I’d been wondering what Darcy had in store for us. About my age (and just as young looking), Darcy had recently run the Boston Marathon, and won her age group in a local half-marathon. She isn’t known for shirking a challenge. As a less experienced hiker, I thought I’d check out some of the hazards of hiking in Utah. Rattlesnakes, perhaps? Yes, there are some, but some of the biggest dangers are falls, dehydration, and flash floods. All can be mitigated with careful planning. And, as with most travel, driving is probably the top risk.

Observation Point climb

Much of the ascent to Observation Point looks like this.

I did see that Angels Landing in Zion had made it onto at least one list of “20 Most Dangerous Hikes.” Then I learned that Darcy had done that hike last time. “Observation Point is easy by comparison,” she said, although I wondered about “easy by comparison.” It’s an eight-mile round trip, with 2100 feet of elevation gain, the endpoint looking down on Angels Landing. The footing is smooth, making it doable if you’re used to those kinds of distances; we made the return journey in well under the suggested time of five hours.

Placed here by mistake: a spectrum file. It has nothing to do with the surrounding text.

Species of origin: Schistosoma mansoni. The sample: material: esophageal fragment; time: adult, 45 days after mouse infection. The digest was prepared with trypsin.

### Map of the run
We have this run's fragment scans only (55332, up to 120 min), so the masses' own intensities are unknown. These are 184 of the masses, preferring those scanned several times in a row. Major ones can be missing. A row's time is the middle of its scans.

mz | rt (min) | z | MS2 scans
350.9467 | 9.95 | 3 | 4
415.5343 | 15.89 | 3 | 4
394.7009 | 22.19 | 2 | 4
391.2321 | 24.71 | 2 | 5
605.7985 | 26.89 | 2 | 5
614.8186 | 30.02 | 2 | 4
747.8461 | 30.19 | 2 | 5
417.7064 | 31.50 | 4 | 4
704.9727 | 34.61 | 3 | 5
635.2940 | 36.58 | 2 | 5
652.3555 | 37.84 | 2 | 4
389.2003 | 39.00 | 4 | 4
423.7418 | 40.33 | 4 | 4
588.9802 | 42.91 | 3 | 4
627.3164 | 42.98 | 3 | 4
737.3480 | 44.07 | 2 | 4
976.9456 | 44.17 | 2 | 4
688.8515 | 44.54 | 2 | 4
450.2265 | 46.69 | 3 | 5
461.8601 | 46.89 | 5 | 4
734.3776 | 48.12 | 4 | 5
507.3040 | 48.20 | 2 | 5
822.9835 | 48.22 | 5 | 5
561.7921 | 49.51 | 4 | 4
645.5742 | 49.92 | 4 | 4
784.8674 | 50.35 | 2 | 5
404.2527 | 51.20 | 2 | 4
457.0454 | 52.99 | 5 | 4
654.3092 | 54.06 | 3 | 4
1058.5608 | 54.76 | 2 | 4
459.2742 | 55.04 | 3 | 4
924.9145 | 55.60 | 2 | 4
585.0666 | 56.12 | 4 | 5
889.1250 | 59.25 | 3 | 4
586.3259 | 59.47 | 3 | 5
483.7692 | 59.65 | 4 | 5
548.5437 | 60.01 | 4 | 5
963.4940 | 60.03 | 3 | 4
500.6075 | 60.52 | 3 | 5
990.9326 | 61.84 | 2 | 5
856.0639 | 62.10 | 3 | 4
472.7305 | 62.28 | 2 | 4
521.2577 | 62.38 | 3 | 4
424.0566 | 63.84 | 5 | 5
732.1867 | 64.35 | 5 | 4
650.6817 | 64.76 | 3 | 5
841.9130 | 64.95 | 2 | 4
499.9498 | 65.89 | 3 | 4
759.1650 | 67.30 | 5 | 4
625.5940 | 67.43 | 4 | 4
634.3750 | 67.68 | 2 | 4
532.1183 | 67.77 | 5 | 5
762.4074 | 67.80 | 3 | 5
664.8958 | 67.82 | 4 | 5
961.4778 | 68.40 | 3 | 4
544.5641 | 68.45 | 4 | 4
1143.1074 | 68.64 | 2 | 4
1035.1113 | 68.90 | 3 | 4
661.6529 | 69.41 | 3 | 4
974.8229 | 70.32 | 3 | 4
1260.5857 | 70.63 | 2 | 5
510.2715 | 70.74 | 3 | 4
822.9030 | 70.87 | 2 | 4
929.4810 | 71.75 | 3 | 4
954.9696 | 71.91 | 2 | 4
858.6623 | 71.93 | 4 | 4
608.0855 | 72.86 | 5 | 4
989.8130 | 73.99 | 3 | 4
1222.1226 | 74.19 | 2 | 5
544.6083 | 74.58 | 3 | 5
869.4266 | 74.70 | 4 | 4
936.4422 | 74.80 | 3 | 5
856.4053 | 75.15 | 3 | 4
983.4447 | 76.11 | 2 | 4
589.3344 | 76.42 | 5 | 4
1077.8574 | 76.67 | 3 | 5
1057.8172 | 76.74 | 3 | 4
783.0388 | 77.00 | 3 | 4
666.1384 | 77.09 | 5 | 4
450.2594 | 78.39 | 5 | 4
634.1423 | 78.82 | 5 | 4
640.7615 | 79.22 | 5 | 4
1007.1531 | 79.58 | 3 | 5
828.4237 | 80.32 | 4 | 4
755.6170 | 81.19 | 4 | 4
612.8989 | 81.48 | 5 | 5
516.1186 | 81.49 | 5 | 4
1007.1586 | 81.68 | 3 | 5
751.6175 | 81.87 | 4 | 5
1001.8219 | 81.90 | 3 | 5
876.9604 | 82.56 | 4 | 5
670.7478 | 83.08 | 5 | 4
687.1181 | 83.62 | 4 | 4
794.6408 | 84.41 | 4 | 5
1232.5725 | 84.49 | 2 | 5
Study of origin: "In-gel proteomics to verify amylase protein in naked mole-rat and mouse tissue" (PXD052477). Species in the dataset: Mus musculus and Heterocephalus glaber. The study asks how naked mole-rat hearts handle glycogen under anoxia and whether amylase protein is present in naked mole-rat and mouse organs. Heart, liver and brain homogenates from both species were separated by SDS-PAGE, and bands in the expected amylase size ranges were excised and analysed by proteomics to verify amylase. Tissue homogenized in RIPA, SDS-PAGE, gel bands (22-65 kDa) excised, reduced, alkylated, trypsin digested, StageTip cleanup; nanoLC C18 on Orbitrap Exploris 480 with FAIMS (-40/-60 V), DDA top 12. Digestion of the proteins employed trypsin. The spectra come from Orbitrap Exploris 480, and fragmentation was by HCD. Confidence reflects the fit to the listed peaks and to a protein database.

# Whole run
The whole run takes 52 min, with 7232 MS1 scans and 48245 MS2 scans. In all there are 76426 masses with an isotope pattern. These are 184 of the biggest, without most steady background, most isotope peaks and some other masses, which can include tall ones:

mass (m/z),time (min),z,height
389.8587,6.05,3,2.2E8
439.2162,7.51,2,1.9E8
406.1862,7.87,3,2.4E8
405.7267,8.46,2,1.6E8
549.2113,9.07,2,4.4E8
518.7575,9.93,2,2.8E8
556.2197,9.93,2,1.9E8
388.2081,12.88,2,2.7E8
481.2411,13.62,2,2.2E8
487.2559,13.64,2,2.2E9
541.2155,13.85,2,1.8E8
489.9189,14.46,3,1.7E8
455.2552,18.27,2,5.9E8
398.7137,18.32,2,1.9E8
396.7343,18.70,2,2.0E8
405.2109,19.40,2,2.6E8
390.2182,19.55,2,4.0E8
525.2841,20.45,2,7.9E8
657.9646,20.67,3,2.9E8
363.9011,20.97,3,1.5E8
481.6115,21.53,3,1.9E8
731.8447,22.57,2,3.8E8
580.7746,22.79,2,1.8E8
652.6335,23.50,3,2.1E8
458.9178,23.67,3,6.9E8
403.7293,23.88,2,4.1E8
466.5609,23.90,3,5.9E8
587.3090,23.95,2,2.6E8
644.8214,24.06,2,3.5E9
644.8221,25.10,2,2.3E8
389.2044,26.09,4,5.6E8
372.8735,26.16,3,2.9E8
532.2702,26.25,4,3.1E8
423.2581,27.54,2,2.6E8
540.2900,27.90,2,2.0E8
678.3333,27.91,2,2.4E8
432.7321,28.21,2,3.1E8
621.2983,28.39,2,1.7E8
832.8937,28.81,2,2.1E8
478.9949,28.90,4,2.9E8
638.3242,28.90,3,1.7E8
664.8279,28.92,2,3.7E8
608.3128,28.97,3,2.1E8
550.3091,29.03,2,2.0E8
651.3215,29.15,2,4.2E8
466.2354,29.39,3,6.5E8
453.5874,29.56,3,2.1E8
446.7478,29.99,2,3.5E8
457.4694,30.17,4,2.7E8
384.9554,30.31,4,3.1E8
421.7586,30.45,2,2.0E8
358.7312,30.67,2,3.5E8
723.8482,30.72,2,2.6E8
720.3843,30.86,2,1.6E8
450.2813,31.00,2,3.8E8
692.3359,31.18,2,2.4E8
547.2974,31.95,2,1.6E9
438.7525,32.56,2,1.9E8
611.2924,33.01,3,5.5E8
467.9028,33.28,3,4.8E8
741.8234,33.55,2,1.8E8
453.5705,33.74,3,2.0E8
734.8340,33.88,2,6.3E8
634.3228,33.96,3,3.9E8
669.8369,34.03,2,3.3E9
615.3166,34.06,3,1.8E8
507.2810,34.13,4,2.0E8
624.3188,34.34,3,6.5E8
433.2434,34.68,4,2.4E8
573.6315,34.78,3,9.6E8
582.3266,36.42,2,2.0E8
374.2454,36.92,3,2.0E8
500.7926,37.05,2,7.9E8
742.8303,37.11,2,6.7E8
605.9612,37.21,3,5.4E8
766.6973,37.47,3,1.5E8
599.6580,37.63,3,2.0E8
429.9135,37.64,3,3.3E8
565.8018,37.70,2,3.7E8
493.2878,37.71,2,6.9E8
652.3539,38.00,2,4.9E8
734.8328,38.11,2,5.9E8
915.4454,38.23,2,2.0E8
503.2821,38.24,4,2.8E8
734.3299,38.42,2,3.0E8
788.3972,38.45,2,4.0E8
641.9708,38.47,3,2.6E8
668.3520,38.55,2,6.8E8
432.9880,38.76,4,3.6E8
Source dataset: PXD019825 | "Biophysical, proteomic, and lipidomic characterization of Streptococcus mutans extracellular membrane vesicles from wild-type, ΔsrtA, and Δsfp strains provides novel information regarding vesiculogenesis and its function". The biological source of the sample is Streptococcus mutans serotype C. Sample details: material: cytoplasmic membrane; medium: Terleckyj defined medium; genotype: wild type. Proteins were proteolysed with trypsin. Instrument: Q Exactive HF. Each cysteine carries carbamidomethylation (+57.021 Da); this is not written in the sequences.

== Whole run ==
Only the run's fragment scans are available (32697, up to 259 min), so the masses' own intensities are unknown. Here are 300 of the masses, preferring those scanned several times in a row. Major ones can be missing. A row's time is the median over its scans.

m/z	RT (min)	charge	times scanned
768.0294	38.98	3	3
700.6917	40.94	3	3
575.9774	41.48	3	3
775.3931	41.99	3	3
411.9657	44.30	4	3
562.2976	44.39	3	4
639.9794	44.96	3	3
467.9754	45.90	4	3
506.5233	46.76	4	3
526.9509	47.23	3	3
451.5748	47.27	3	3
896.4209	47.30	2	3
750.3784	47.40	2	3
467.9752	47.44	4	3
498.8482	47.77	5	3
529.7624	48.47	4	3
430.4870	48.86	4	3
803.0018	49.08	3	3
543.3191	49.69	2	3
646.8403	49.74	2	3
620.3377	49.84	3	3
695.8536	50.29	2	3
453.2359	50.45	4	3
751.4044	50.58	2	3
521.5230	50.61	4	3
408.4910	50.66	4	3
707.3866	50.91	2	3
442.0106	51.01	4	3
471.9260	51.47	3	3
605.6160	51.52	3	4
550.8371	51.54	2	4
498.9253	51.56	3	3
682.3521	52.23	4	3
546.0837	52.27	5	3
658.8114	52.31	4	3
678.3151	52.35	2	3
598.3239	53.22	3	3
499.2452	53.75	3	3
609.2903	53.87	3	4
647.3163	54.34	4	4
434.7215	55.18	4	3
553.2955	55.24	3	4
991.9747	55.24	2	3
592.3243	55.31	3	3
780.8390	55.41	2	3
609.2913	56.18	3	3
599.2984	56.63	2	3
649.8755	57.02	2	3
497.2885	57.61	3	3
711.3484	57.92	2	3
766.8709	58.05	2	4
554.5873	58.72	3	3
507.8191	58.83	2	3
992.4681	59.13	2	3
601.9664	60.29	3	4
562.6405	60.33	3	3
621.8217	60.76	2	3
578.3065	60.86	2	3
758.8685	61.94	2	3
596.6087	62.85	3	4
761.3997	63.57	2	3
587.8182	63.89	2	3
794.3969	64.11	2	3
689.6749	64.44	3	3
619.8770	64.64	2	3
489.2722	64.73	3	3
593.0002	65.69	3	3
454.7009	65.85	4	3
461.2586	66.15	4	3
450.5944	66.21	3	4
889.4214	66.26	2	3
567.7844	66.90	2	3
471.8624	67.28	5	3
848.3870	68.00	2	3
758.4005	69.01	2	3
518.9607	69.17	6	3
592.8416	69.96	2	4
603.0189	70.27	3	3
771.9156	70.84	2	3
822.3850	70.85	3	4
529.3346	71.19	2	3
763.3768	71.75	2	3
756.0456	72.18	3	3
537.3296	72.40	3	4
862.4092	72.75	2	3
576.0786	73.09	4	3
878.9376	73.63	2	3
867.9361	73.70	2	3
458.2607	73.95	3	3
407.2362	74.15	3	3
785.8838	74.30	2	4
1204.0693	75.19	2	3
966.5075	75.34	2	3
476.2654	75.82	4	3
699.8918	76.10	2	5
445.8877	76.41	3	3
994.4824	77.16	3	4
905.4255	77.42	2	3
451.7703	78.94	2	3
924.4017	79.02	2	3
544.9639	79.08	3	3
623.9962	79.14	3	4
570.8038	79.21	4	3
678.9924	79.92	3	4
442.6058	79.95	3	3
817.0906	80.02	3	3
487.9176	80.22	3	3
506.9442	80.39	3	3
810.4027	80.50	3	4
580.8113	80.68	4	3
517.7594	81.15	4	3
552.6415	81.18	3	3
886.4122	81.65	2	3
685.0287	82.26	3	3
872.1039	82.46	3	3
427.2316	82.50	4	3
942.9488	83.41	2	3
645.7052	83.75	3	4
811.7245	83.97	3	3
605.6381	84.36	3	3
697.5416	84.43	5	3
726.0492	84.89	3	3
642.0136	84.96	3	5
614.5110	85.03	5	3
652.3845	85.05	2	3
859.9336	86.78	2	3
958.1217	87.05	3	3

Wildflowers in Zion

May was a great time to see wildflowers on all four of our Utah hikes.

This was Cheryl’s first hike since recovering from a running injury, so she was monitoring her body’s reactions to the climb and descent. Happy to say, it went well, although her legs complained to her the next day about the shock therapy.

Happy on Observation Point

Happy on Observation Point

I’m prone to vertigo – it’s a family trait – and there was about 20 minutes of uphill and about 45 on the return, when I found myself hugging the cliff side. The ledge was probably four or five feet wide at this point; most people wouldn’t be bothered. Still, I kept a watchful eye on the weather. I wouldn’t have enjoyed coming down during a blustery rain storm, and the rangers were divided on whether it would rain again before it cleared that evening. Lucky for us, the clouds began to lift, and we had only expansive views to contend with.

Hey, where's the lunch?

This little guy joined us for lunch. We also saw mule deer and wild turkeys in Zion.